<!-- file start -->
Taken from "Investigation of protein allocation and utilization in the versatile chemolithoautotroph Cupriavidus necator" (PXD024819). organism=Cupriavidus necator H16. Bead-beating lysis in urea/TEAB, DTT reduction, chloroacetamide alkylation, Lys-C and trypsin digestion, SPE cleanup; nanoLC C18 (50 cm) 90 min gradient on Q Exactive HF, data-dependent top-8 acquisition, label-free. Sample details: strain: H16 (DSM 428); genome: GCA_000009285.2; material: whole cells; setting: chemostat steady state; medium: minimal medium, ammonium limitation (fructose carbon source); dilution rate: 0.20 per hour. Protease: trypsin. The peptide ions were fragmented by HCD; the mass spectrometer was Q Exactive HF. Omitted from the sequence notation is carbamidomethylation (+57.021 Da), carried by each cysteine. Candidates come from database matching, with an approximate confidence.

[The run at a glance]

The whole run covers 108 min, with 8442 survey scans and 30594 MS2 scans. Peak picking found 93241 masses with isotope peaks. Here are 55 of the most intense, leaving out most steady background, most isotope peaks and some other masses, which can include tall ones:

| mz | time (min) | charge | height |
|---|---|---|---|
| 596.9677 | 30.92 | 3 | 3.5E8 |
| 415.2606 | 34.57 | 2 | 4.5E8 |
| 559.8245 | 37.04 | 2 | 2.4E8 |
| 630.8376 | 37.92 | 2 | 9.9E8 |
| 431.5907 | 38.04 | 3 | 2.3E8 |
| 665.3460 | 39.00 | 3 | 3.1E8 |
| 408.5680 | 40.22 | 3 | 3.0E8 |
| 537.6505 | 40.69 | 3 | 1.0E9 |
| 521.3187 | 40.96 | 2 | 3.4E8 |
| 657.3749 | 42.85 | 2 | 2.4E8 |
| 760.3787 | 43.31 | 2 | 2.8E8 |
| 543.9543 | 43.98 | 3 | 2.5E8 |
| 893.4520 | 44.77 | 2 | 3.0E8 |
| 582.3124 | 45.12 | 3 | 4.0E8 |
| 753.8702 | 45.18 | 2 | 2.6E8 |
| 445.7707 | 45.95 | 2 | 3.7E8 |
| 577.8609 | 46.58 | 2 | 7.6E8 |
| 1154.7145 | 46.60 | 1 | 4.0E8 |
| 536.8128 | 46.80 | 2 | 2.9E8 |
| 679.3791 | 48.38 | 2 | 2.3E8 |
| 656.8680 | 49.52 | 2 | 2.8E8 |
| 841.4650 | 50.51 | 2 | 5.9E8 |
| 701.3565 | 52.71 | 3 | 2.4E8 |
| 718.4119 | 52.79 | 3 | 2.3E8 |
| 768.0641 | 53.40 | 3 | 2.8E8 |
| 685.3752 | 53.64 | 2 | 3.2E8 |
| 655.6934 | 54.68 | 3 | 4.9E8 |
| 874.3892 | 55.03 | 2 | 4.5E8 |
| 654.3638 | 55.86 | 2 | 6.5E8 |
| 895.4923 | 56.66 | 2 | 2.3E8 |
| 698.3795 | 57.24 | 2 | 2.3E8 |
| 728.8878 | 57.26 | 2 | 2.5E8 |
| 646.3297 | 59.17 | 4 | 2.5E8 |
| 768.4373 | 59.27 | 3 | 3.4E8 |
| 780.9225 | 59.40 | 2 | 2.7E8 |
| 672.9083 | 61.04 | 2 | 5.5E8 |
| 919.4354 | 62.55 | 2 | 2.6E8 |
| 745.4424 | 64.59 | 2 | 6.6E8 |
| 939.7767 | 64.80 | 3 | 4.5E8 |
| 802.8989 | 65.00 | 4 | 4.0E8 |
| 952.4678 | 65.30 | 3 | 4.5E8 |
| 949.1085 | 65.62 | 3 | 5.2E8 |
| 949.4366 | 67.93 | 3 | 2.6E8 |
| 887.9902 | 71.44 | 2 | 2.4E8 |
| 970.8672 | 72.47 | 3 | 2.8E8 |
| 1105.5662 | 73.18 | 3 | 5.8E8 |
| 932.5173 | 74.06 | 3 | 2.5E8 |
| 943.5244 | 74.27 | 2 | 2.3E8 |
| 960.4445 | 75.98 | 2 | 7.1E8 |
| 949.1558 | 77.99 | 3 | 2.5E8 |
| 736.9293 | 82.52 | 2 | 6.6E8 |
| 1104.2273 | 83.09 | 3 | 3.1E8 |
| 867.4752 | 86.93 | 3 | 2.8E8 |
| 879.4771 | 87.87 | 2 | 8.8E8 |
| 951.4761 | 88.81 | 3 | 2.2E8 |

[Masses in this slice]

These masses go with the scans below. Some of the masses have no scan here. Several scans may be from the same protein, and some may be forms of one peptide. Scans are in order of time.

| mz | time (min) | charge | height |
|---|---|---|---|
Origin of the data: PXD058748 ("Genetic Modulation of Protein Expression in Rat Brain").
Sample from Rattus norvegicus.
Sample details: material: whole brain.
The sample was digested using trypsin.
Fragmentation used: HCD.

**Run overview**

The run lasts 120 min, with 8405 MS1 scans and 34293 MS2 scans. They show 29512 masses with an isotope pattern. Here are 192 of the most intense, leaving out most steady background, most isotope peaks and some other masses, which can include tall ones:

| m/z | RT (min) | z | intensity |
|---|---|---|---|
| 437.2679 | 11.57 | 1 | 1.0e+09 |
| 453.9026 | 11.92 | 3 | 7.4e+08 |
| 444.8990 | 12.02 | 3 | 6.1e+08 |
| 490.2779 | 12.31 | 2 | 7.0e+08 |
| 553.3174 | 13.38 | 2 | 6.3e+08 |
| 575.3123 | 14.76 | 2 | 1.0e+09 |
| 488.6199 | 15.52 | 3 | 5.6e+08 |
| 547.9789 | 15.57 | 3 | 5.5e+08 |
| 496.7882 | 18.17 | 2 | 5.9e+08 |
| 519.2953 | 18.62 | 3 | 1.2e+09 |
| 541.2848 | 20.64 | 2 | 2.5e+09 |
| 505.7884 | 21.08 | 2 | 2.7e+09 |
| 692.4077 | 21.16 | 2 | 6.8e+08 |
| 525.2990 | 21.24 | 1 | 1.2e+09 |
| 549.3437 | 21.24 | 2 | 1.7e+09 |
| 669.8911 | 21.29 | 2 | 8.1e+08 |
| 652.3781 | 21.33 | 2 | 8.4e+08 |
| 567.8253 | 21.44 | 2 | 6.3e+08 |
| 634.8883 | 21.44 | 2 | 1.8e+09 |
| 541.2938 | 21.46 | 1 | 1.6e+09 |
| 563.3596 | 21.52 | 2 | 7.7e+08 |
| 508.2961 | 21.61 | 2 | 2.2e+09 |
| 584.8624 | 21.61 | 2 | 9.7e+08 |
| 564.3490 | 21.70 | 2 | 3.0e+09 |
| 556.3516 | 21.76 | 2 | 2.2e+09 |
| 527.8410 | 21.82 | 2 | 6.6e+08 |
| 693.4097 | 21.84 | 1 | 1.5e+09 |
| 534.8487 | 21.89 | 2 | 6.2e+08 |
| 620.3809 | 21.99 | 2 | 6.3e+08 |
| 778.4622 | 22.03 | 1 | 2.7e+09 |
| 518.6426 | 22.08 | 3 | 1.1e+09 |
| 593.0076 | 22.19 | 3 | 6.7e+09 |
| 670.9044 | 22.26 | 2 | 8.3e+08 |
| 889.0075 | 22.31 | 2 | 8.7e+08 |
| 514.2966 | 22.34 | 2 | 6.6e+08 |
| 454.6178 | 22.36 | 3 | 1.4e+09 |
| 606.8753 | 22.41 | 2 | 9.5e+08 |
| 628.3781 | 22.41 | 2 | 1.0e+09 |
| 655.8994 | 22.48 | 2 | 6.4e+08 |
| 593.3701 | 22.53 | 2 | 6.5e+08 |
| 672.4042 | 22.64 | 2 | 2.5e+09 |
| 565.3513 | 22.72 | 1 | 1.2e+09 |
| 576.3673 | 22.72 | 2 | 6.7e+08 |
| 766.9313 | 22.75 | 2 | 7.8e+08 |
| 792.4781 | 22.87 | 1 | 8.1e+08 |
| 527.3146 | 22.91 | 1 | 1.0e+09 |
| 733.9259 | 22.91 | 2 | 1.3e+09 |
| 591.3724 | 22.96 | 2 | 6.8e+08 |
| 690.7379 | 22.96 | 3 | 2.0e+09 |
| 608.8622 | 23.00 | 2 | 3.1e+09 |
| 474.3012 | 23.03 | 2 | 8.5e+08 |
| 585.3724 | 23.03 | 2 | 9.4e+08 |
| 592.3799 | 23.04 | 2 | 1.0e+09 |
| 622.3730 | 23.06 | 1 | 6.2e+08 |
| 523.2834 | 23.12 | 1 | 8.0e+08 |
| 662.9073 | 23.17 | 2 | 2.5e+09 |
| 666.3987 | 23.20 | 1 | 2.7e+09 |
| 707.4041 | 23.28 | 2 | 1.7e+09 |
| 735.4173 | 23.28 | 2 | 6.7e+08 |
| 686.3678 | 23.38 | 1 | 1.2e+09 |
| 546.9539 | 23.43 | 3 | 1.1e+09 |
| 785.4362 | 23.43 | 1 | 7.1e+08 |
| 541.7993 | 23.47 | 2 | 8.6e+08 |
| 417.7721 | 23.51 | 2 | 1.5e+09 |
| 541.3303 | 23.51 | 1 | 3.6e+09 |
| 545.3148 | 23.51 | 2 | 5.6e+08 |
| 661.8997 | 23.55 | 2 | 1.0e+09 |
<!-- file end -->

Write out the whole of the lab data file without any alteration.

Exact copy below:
Taken from "Investigation of protein allocation and utilization in the versatile chemolithoautotroph Cupriavidus necator" (PXD024819). organism=Cupriavidus necator H16. Bead-beating lysis in urea/TEAB, DTT reduction, chloroacetamide alkylation, Lys-C and trypsin digestion, SPE cleanup; nanoLC C18 (50 cm) 90 min gradient on Q Exactive HF, data-dependent top-8 acquisition, label-free. Sample details: strain: H16 (DSM 428); genome: GCA_000009285.2; material: whole cells; setting: chemostat steady state; medium: minimal medium, ammonium limitation (fructose carbon source); dilution rate: 0.20 per hour. Protease: trypsin. The peptide ions were fragmented by HCD; the mass spectrometer was Q Exactive HF. Omitted from the sequence notation is carbamidomethylation (+57.021 Da), carried by each cysteine. Candidates come from database matching, with an approximate confidence.

[The run at a glance]

The whole run covers 108 min, with 8442 survey scans and 30594 MS2 scans. Peak picking found 93241 masses with isotope peaks. Here are 55 of the most intense, leaving out most steady background, most isotope peaks and some other masses, which can include tall ones:

| mz | time (min) | charge | height |
|---|---|---|---|
| 596.9677 | 30.92 | 3 | 3.5E8 |
| 415.2606 | 34.57 | 2 | 4.5E8 |
| 559.8245 | 37.04 | 2 | 2.4E8 |
| 630.8376 | 37.92 | 2 | 9.9E8 |
| 431.5907 | 38.04 | 3 | 2.3E8 |
| 665.3460 | 39.00 | 3 | 3.1E8 |
| 408.5680 | 40.22 | 3 | 3.0E8 |
| 537.6505 | 40.69 | 3 | 1.0E9 |
| 521.3187 | 40.96 | 2 | 3.4E8 |
| 657.3749 | 42.85 | 2 | 2.4E8 |
| 760.3787 | 43.31 | 2 | 2.8E8 |
| 543.9543 | 43.98 | 3 | 2.5E8 |
| 893.4520 | 44.77 | 2 | 3.0E8 |
| 582.3124 | 45.12 | 3 | 4.0E8 |
| 753.8702 | 45.18 | 2 | 2.6E8 |
| 445.7707 | 45.95 | 2 | 3.7E8 |
| 577.8609 | 46.58 | 2 | 7.6E8 |
| 1154.7145 | 46.60 | 1 | 4.0E8 |
| 536.8128 | 46.80 | 2 | 2.9E8 |
| 679.3791 | 48.38 | 2 | 2.3E8 |
| 656.8680 | 49.52 | 2 | 2.8E8 |
| 841.4650 | 50.51 | 2 | 5.9E8 |
| 701.3565 | 52.71 | 3 | 2.4E8 |
| 718.4119 | 52.79 | 3 | 2.3E8 |
| 768.0641 | 53.40 | 3 | 2.8E8 |
| 685.3752 | 53.64 | 2 | 3.2E8 |
| 655.6934 | 54.68 | 3 | 4.9E8 |
| 874.3892 | 55.03 | 2 | 4.5E8 |
| 654.3638 | 55.86 | 2 | 6.5E8 |
| 895.4923 | 56.66 | 2 | 2.3E8 |
| 698.3795 | 57.24 | 2 | 2.3E8 |
| 728.8878 | 57.26 | 2 | 2.5E8 |
| 646.3297 | 59.17 | 4 | 2.5E8 |
| 768.4373 | 59.27 | 3 | 3.4E8 |
| 780.9225 | 59.40 | 2 | 2.7E8 |
| 672.9083 | 61.04 | 2 | 5.5E8 |
| 919.4354 | 62.55 | 2 | 2.6E8 |
| 745.4424 | 64.59 | 2 | 6.6E8 |
| 939.7767 | 64.80 | 3 | 4.5E8 |
| 802.8989 | 65.00 | 4 | 4.0E8 |
| 952.4678 | 65.30 | 3 | 4.5E8 |
| 949.1085 | 65.62 | 3 | 5.2E8 |
| 949.4366 | 67.93 | 3 | 2.6E8 |
| 887.9902 | 71.44 | 2 | 2.4E8 |
| 970.8672 | 72.47 | 3 | 2.8E8 |
| 1105.5662 | 73.18 | 3 | 5.8E8 |
| 932.5173 | 74.06 | 3 | 2.5E8 |
| 943.5244 | 74.27 | 2 | 2.3E8 |
| 960.4445 | 75.98 | 2 | 7.1E8 |
| 949.1558 | 77.99 | 3 | 2.5E8 |
| 736.9293 | 82.52 | 2 | 6.6E8 |
| 1104.2273 | 83.09 | 3 | 3.1E8 |
| 867.4752 | 86.93 | 3 | 2.8E8 |
| 879.4771 | 87.87 | 2 | 8.8E8 |
| 951.4761 | 88.81 | 3 | 2.2E8 |

[Masses in this slice]

These masses go with the scans below. Some of the masses have no scan here. Several scans may be from the same protein, and some may be forms of one peptide. Scans are in order of time.

| mz | time (min) | charge | height |
|---|---|---|---|
Origin of the data: PXD058748 ("Genetic Modulation of Protein Expression in Rat Brain").
Sample from Rattus norvegicus.
Sample details: material: whole brain.
The sample was digested using trypsin.
Fragmentation used: HCD.

**Run overview**

The run lasts 120 min, with 8405 MS1 scans and 34293 MS2 scans. They show 29512 masses with an isotope pattern. Here are 192 of the most intense, leaving out most steady background, most isotope peaks and some other masses, which can include tall ones:

| m/z | RT (min) | z | intensity |
|---|---|---|---|
| 437.2679 | 11.57 | 1 | 1.0e+09 |
| 453.9026 | 11.92 | 3 | 7.4e+08 |
| 444.8990 | 12.02 | 3 | 6.1e+08 |
| 490.2779 | 12.31 | 2 | 7.0e+08 |
| 553.3174 | 13.38 | 2 | 6.3e+08 |
| 575.3123 | 14.76 | 2 | 1.0e+09 |
| 488.6199 | 15.52 | 3 | 5.6e+08 |
| 547.9789 | 15.57 | 3 | 5.5e+08 |
| 496.7882 | 18.17 | 2 | 5.9e+08 |
| 519.2953 | 18.62 | 3 | 1.2e+09 |
| 541.2848 | 20.64 | 2 | 2.5e+09 |
| 505.7884 | 21.08 | 2 | 2.7e+09 |
| 692.4077 | 21.16 | 2 | 6.8e+08 |
| 525.2990 | 21.24 | 1 | 1.2e+09 |
| 549.3437 | 21.24 | 2 | 1.7e+09 |
| 669.8911 | 21.29 | 2 | 8.1e+08 |
| 652.3781 | 21.33 | 2 | 8.4e+08 |
| 567.8253 | 21.44 | 2 | 6.3e+08 |
| 634.8883 | 21.44 | 2 | 1.8e+09 |
| 541.2938 | 21.46 | 1 | 1.6e+09 |
| 563.3596 | 21.52 | 2 | 7.7e+08 |
| 508.2961 | 21.61 | 2 | 2.2e+09 |
| 584.8624 | 21.61 | 2 | 9.7e+08 |
| 564.3490 | 21.70 | 2 | 3.0e+09 |
| 556.3516 | 21.76 | 2 | 2.2e+09 |
| 527.8410 | 21.82 | 2 | 6.6e+08 |
| 693.4097 | 21.84 | 1 | 1.5e+09 |
| 534.8487 | 21.89 | 2 | 6.2e+08 |
| 620.3809 | 21.99 | 2 | 6.3e+08 |
| 778.4622 | 22.03 | 1 | 2.7e+09 |
| 518.6426 | 22.08 | 3 | 1.1e+09 |
| 593.0076 | 22.19 | 3 | 6.7e+09 |
| 670.9044 | 22.26 | 2 | 8.3e+08 |
| 889.0075 | 22.31 | 2 | 8.7e+08 |
| 514.2966 | 22.34 | 2 | 6.6e+08 |
| 454.6178 | 22.36 | 3 | 1.4e+09 |
| 606.8753 | 22.41 | 2 | 9.5e+08 |
| 628.3781 | 22.41 | 2 | 1.0e+09 |
| 655.8994 | 22.48 | 2 | 6.4e+08 |
| 593.3701 | 22.53 | 2 | 6.5e+08 |
| 672.4042 | 22.64 | 2 | 2.5e+09 |
| 565.3513 | 22.72 | 1 | 1.2e+09 |
| 576.3673 | 22.72 | 2 | 6.7e+08 |
| 766.9313 | 22.75 | 2 | 7.8e+08 |
| 792.4781 | 22.87 | 1 | 8.1e+08 |
| 527.3146 | 22.91 | 1 | 1.0e+09 |
| 733.9259 | 22.91 | 2 | 1.3e+09 |
| 591.3724 | 22.96 | 2 | 6.8e+08 |
| 690.7379 | 22.96 | 3 | 2.0e+09 |
| 608.8622 | 23.00 | 2 | 3.1e+09 |
| 474.3012 | 23.03 | 2 | 8.5e+08 |
| 585.3724 | 23.03 | 2 | 9.4e+08 |
| 592.3799 | 23.04 | 2 | 1.0e+09 |
| 622.3730 | 23.06 | 1 | 6.2e+08 |
| 523.2834 | 23.12 | 1 | 8.0e+08 |
| 662.9073 | 23.17 | 2 | 2.5e+09 |
| 666.3987 | 23.20 | 1 | 2.7e+09 |
| 707.4041 | 23.28 | 2 | 1.7e+09 |
| 735.4173 | 23.28 | 2 | 6.7e+08 |
| 686.3678 | 23.38 | 1 | 1.2e+09 |
| 546.9539 | 23.43 | 3 | 1.1e+09 |
| 785.4362 | 23.43 | 1 | 7.1e+08 |
| 541.7993 | 23.47 | 2 | 8.6e+08 |
| 417.7721 | 23.51 | 2 | 1.5e+09 |
| 541.3303 | 23.51 | 1 | 3.6e+09 |
| 545.3148 | 23.51 | 2 | 5.6e+08 |
| 661.8997 | 23.55 | 2 | 1.0e+09 |